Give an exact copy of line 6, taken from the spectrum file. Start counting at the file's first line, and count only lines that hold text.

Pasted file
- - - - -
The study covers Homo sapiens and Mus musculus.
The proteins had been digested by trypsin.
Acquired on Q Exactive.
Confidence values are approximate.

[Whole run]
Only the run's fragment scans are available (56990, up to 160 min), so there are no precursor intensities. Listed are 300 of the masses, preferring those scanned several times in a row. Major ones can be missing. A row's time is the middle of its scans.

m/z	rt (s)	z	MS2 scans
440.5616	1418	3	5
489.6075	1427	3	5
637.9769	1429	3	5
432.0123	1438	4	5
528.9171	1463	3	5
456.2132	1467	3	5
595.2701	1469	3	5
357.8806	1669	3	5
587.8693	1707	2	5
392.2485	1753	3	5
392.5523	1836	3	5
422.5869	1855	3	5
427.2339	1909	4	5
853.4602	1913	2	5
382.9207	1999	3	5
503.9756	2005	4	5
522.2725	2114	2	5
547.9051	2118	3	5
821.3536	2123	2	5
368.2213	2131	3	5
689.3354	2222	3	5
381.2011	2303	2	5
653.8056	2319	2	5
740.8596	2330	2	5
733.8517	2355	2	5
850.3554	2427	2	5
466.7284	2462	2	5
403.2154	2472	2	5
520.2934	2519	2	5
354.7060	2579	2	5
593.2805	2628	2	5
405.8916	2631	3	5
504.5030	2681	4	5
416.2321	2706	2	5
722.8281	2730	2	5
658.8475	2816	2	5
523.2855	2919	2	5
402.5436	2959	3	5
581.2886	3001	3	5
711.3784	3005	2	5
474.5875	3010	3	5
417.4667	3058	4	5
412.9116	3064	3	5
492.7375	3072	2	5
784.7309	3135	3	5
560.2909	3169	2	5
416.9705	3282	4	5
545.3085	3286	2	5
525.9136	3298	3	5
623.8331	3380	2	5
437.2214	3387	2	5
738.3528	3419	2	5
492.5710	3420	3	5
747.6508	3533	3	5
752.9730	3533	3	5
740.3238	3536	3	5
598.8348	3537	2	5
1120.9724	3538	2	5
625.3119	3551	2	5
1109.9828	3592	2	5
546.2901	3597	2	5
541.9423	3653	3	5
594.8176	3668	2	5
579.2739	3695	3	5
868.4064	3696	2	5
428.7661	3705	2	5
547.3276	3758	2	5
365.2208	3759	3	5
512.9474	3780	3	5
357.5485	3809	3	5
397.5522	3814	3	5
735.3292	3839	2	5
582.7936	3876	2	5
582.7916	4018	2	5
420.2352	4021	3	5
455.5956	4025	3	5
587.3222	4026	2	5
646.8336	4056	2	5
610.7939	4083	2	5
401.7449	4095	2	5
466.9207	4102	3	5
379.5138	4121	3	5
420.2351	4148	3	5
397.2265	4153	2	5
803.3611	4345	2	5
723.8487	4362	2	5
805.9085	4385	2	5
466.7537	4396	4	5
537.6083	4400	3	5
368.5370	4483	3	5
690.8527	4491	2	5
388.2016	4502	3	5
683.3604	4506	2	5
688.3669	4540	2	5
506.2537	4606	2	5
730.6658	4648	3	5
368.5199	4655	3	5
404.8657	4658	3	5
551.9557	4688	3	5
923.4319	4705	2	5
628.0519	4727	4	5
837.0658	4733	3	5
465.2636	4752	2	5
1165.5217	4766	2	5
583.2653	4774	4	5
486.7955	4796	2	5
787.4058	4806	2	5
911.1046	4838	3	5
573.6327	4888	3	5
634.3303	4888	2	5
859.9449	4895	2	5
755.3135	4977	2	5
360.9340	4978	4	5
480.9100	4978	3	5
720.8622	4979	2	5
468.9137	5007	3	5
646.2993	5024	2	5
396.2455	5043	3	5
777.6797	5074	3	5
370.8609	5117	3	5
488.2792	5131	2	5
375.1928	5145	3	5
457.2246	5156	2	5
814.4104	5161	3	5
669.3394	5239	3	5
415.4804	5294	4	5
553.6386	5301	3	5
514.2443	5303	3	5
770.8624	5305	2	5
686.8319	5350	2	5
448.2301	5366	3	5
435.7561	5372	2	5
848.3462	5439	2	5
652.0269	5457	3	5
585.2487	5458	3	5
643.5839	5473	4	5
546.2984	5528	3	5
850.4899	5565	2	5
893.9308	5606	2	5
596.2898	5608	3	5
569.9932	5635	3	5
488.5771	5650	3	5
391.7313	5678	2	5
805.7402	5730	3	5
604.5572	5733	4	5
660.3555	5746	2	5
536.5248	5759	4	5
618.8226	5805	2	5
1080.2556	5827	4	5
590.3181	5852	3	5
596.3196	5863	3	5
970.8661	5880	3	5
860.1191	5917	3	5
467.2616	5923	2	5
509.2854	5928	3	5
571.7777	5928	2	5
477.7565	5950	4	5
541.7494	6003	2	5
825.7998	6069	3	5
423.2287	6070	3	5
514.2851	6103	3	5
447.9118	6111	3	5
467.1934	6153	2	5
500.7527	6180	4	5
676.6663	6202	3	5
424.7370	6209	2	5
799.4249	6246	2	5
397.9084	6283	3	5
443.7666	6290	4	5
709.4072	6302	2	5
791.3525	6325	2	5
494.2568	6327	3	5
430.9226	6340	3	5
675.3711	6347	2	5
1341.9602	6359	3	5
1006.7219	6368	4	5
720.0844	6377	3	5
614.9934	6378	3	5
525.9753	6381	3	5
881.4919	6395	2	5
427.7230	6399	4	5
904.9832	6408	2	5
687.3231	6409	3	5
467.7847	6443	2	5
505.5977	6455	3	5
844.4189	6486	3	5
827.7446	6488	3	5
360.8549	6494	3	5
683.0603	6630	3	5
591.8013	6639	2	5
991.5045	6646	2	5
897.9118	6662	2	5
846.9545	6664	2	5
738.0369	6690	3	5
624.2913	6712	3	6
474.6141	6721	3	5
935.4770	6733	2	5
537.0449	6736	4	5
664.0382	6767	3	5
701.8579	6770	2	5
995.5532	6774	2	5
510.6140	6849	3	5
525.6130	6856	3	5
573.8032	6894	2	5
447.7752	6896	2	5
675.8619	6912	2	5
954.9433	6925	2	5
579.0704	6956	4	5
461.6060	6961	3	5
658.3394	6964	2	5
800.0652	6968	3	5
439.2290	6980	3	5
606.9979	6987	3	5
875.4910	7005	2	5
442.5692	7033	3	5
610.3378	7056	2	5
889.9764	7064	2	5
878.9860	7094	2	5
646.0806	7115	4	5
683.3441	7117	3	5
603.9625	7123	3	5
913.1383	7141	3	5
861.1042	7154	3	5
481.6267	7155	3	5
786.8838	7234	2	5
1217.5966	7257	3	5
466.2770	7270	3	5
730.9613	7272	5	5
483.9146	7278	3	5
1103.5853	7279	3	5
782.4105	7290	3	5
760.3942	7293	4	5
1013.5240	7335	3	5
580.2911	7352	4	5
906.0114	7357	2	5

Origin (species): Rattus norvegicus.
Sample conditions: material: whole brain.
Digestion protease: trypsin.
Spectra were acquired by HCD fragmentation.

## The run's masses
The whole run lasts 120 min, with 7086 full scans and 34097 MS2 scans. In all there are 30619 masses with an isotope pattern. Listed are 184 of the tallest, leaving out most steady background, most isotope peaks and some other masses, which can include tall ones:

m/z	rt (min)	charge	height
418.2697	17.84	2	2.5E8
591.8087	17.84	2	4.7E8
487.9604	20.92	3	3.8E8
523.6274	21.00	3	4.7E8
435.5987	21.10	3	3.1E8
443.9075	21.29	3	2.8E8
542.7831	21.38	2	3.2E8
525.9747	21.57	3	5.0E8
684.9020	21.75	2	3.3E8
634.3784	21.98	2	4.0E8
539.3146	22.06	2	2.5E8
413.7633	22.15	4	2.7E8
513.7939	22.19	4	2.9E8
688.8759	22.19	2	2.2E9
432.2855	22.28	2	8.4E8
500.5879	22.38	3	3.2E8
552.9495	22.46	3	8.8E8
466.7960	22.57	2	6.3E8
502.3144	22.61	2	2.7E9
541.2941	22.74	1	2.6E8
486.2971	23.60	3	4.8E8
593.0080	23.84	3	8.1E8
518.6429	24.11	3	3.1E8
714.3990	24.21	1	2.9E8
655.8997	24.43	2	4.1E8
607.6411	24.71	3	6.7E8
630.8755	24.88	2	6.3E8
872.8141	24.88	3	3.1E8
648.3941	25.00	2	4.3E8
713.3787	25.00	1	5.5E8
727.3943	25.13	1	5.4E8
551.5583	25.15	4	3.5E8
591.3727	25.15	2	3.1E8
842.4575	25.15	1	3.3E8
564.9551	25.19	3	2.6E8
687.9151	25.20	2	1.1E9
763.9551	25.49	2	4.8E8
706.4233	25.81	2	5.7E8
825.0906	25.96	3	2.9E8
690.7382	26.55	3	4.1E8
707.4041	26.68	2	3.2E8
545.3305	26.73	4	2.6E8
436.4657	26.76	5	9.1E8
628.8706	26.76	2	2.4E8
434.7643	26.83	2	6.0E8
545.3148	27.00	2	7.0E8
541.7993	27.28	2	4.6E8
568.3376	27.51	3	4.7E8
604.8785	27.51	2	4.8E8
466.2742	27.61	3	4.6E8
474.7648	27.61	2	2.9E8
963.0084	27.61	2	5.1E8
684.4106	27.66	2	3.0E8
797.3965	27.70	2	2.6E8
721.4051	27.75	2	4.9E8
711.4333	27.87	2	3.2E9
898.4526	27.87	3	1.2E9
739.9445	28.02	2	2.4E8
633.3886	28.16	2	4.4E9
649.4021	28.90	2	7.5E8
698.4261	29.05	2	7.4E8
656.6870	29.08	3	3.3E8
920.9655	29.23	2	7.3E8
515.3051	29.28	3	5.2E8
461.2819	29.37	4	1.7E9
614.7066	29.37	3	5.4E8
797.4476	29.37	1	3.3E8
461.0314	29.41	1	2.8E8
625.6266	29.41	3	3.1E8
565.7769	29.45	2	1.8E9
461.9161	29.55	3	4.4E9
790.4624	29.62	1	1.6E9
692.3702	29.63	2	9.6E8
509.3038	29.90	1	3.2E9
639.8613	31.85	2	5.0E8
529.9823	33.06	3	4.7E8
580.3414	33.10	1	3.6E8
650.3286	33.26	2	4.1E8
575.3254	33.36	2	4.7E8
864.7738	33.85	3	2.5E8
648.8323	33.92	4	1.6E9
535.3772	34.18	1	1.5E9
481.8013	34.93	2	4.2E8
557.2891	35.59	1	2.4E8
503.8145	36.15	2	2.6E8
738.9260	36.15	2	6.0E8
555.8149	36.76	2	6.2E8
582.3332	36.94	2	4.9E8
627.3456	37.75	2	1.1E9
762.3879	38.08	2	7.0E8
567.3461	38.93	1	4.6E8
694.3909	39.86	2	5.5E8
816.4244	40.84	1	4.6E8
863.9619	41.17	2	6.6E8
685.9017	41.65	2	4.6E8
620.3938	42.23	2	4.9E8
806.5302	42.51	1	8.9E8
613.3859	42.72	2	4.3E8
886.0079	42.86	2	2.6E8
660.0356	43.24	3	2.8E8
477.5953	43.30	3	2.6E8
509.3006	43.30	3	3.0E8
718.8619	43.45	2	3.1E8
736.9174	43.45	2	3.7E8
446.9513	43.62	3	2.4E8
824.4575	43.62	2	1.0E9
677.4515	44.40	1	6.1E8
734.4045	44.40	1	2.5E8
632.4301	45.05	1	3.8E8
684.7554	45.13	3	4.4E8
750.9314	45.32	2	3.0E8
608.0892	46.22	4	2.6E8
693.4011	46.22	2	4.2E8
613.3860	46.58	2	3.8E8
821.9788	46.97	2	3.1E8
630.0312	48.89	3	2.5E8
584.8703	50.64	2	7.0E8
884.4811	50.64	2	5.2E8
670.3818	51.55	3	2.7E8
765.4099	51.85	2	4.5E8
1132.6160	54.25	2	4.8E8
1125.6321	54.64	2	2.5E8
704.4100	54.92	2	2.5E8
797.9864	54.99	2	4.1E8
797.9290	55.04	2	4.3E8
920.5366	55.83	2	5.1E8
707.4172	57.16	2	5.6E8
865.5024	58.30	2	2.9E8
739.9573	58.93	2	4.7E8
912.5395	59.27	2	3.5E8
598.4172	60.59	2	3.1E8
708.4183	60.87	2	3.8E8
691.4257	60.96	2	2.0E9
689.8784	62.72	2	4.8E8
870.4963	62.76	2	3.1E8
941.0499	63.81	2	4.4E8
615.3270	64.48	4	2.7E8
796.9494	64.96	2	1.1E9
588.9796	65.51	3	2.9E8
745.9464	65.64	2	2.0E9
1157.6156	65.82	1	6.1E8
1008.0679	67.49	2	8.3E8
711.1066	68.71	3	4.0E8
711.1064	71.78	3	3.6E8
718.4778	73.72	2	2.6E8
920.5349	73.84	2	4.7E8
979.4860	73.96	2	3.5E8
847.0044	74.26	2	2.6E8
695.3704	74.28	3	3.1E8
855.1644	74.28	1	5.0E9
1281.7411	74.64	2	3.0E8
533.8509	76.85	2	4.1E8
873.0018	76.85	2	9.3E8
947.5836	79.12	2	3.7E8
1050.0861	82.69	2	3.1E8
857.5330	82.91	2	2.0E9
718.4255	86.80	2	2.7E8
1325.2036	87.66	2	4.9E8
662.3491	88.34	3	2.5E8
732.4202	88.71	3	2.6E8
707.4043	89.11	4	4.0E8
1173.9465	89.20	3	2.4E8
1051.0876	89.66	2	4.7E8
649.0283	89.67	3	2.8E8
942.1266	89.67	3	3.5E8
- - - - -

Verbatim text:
Only the run's fragment scans are available (56990, up to 160 min), so there are no precursor intensities. Listed are 300 of the masses, preferring those scanned several times in a row. Major ones can be missing. A row's time is the middle of its scans.